Its duplicate just arrived here and is stored in a Vashon warehouse.
The owners of the blimp, the Backbone Campaign, which specializes in what it calls “creative strategic action to deliver power to We the People,” is working out the details of where and how it’ll be displayed.
There is the matter, for example, of the $2,025 estimated cost to fill it up with helium.
It took more than half an hour, but at the end, there was a Trump Baby, although it didn’t float aloft because of the absence of helium.
The blimp, or balloon — take your pick — was made by Imagine Inflatables, the firm that manufactured the original. It’s a family-run company in Lutterworth, England, that makes everything from inflatable giant gorillas to life-size inflatable cars (for some reason, the most popular model is the VW Golf).
It got here because of a Facebook post on July 16 by Bill Pope, a former corporate attorney for Microsoft, who also worked as general counsel for Paul Allen’s Vulcan. Since 1994 he has owned the Mazama Country Inn in the Methow Valley and has been a longtime environmental activist.
“To all my most anti-Trump Facebook Friends: I have contacted the outfit that makes these balloons … and they will sell us a 6 meter Baby Trump Blimp for $4500. I’m not sure who should be the keeper, but I know we NEED one here in WA. I will put in $500 and I am looking for investors …”
Within three or four days, Pope says, he had collected the $4,500, in 20 donations from $100 to $500 each. “Lot of people were motivated,” he says.
After that, Pope had to find a group who could handle putting Trump Baby to its best use and had the skills to do so.
The instructions that came with Trump Baby — the manufacturer calls it “Helium Diaper Donald” — include a warning that the blimp is best used indoors. “If used outdoors they should be flown in little or no wind and short term only,” the warning reads. “Special shapes are not aerodynamic and since they do not have fins to steer them into the wind, they will dip and dive, and be unstable, in medium to strong winds … ”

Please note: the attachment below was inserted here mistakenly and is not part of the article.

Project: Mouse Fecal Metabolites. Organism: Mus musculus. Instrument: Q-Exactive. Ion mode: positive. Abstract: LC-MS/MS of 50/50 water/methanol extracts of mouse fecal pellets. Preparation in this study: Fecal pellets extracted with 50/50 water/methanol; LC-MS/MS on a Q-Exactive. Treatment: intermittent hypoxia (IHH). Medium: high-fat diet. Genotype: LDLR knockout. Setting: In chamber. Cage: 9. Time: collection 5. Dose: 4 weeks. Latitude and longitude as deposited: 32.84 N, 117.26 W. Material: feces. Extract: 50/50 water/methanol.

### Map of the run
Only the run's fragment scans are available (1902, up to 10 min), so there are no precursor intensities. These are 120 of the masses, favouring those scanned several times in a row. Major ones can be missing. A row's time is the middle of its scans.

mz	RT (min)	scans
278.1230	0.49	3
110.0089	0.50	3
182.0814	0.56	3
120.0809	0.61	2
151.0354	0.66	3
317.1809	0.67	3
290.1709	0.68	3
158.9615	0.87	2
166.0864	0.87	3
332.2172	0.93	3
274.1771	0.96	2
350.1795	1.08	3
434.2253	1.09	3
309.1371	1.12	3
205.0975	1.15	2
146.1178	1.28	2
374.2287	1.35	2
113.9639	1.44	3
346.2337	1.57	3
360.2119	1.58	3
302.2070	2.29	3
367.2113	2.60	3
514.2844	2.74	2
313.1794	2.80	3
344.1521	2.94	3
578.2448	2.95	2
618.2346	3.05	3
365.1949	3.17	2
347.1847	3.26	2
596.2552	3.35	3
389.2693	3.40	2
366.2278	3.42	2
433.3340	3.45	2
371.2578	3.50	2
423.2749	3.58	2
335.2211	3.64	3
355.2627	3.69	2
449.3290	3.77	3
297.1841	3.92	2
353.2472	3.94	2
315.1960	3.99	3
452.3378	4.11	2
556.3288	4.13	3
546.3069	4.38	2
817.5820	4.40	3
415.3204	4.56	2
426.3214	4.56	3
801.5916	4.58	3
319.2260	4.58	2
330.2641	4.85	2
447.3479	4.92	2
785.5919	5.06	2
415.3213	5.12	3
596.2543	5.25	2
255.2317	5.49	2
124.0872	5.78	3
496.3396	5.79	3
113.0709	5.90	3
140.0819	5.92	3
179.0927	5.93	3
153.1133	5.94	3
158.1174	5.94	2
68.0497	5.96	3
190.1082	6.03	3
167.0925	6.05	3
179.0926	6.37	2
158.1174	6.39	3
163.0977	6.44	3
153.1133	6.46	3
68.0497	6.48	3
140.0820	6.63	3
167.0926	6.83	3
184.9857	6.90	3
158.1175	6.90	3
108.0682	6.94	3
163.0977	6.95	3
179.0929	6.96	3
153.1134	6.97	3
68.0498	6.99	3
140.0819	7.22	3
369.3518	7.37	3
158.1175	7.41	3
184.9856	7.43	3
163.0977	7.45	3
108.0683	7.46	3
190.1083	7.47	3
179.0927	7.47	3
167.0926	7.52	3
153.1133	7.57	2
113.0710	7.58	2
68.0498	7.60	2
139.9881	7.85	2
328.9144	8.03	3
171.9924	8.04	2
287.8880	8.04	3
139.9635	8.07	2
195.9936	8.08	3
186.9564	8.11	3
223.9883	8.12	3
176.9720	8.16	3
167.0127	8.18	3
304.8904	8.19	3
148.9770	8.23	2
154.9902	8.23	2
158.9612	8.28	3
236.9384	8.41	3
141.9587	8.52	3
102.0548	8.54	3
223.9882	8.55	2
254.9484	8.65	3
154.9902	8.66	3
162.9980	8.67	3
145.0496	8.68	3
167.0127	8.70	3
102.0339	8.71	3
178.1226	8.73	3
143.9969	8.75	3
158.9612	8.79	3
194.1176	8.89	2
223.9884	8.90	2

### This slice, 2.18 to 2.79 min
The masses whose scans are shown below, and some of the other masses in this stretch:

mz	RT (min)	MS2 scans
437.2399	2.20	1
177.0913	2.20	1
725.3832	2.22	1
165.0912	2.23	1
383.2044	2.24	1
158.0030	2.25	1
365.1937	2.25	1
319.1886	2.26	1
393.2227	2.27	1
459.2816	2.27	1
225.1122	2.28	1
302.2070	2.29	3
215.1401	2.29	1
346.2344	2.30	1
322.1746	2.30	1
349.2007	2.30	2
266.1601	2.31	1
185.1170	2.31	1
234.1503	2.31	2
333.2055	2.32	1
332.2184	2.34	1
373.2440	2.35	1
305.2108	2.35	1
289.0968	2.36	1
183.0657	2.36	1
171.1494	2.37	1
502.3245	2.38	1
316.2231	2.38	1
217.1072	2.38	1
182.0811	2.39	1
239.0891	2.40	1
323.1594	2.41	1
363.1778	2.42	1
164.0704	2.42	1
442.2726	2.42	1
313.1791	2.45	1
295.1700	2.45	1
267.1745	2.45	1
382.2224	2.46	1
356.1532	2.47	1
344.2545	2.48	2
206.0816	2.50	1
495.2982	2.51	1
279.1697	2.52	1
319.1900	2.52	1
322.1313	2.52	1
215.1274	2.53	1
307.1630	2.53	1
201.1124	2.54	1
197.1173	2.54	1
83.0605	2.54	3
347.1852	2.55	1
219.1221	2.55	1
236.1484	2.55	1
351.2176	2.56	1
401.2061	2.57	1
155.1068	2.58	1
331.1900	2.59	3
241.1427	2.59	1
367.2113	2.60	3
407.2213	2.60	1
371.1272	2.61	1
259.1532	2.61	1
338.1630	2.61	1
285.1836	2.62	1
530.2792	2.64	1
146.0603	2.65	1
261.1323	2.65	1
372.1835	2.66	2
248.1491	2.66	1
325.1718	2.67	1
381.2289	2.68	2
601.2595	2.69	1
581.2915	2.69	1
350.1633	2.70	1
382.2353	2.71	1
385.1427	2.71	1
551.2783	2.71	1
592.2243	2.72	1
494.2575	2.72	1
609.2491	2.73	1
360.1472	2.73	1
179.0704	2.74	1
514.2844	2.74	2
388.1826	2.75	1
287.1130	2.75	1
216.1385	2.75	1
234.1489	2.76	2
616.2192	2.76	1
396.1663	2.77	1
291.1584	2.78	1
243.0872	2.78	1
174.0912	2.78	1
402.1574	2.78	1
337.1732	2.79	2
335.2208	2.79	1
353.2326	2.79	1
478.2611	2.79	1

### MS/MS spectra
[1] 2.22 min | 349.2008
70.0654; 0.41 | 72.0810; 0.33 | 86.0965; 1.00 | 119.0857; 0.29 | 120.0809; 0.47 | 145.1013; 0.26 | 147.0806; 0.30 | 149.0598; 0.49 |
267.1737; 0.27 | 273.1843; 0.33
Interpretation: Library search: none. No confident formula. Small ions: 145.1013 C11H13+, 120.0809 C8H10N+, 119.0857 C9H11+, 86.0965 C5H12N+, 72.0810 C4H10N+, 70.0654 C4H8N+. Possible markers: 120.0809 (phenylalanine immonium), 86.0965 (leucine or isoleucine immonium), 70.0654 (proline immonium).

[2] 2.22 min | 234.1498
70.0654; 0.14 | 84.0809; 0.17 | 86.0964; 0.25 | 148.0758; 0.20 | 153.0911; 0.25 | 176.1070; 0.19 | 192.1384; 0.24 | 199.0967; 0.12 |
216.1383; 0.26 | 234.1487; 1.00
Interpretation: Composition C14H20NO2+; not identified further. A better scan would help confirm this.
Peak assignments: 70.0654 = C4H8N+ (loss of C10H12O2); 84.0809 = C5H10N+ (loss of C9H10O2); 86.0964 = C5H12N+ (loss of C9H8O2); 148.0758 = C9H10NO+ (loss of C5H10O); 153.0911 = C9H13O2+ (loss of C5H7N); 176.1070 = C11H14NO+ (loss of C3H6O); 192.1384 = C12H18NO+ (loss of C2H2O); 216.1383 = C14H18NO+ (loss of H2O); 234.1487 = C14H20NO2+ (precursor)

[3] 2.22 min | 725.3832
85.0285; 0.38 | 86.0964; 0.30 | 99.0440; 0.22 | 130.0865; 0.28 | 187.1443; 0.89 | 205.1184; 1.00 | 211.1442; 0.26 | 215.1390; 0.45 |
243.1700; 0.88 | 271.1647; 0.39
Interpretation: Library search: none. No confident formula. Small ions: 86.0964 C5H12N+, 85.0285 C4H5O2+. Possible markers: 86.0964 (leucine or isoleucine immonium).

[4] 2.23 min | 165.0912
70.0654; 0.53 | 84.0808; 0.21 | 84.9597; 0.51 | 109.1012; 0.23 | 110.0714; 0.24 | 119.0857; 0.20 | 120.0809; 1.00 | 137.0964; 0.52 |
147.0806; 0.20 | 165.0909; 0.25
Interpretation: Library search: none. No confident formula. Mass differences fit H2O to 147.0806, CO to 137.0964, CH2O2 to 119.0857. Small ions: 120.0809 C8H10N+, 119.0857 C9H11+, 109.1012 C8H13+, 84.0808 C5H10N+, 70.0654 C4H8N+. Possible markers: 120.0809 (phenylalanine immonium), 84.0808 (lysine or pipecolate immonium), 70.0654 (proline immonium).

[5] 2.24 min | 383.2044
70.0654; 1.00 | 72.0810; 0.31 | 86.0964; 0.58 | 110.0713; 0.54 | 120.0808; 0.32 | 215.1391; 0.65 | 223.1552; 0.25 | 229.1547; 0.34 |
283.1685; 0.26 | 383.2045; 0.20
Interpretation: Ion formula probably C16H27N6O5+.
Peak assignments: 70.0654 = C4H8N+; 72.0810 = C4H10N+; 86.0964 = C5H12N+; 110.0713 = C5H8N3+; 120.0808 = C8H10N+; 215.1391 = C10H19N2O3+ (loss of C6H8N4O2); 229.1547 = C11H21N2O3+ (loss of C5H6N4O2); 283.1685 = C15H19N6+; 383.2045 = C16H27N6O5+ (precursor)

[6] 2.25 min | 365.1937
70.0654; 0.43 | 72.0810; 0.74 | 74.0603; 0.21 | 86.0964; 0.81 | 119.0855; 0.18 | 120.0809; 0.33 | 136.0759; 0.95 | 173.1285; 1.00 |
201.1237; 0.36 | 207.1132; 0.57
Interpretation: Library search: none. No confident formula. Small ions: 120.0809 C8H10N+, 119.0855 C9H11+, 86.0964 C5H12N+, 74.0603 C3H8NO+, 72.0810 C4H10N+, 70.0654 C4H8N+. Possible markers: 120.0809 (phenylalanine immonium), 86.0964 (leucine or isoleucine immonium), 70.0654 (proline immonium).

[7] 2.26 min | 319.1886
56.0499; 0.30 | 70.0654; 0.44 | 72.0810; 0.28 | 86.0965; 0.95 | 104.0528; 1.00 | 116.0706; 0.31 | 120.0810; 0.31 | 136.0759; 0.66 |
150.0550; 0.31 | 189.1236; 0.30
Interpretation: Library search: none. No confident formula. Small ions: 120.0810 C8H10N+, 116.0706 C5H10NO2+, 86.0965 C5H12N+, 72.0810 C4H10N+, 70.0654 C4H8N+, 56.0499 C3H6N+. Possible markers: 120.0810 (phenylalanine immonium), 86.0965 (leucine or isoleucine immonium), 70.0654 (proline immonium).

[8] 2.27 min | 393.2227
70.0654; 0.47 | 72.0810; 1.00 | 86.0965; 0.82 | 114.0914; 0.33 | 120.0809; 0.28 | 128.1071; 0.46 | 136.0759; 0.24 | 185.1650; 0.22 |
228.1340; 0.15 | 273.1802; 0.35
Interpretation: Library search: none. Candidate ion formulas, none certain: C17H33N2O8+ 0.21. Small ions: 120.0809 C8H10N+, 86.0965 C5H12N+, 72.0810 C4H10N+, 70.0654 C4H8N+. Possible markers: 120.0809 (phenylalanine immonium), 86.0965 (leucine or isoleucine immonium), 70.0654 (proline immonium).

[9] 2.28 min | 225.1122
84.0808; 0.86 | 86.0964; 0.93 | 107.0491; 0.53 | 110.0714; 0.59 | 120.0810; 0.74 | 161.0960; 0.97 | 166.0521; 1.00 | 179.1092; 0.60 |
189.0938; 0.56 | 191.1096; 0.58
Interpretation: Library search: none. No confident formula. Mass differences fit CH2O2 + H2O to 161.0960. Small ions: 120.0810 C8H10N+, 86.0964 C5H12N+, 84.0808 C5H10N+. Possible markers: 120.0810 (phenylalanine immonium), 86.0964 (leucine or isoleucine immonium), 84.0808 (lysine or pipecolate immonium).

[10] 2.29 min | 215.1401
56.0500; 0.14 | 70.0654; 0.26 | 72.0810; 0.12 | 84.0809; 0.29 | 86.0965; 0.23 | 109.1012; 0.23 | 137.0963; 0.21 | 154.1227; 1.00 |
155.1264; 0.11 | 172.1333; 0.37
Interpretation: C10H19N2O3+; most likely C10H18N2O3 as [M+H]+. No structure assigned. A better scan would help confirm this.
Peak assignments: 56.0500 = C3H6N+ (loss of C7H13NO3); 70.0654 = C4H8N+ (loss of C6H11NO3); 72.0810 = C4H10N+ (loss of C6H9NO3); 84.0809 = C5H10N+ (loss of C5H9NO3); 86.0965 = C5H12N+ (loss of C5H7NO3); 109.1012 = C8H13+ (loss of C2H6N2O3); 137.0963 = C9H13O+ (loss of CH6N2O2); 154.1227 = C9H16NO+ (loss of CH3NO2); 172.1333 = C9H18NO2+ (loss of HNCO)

“I guess when they put out blimps to make me feel unwelcome, no reason for me to go to London,” he told the Sun newspaper.
Asked for a comment Monday on the balloon’s arrival, Washington State Republican Party Chairman Caleb Heimlich wrote in an email: “This is just a preview of the maturity and civil discourse that Democrats will bring to our country and state if elected in November.”
At its warehouse storage in Vashon, Bill Moyer, Backbone Campaign co-founder and executive director, shows off the materials used in previous events. There are the hundreds of flexible LED panels that can be attached to fences and used to spell out words. There are butterfly puppets for use in immigration campaigns with the theme, “Migration is beautiful.”
Since that first Trump Baby showing in London, the idea of using such a blimp has spread.
Kevin Smith, one of the London “Trump Babysitters” for the original blimp, says it’s the work of a group of friends “doing this in our spare time.”
The original idea is attributed to Leo Murray, a London activist who runs a climate-change charity. In an interview with The Washington Post, Murray said about the orange, angry, diaper-wearing balloon: “This would be an effective form of protest against Donald Trump because he’s famously vulnerable to personal insults.”
The Trump Baby at Vashon isn’t the only one now in the United States.
A group in New Jersey has announced it has been delivered two Trump Babies and expects four more.
But those blimps don’t appear to be manufactured by the U.K. firm that made the original one.
“Whenever you use political ridicule you want to use it in a way that has more benefit than harm to the cause,” Moyer says. “The grand strategy is undermining the resolve of your opponent and creating enthusiasm among your allies.”
Pope says he’d love to see the Trump Baby make an appearance in Eastern Washington.
“Although obviously, that would not be as popular a concept,” he says.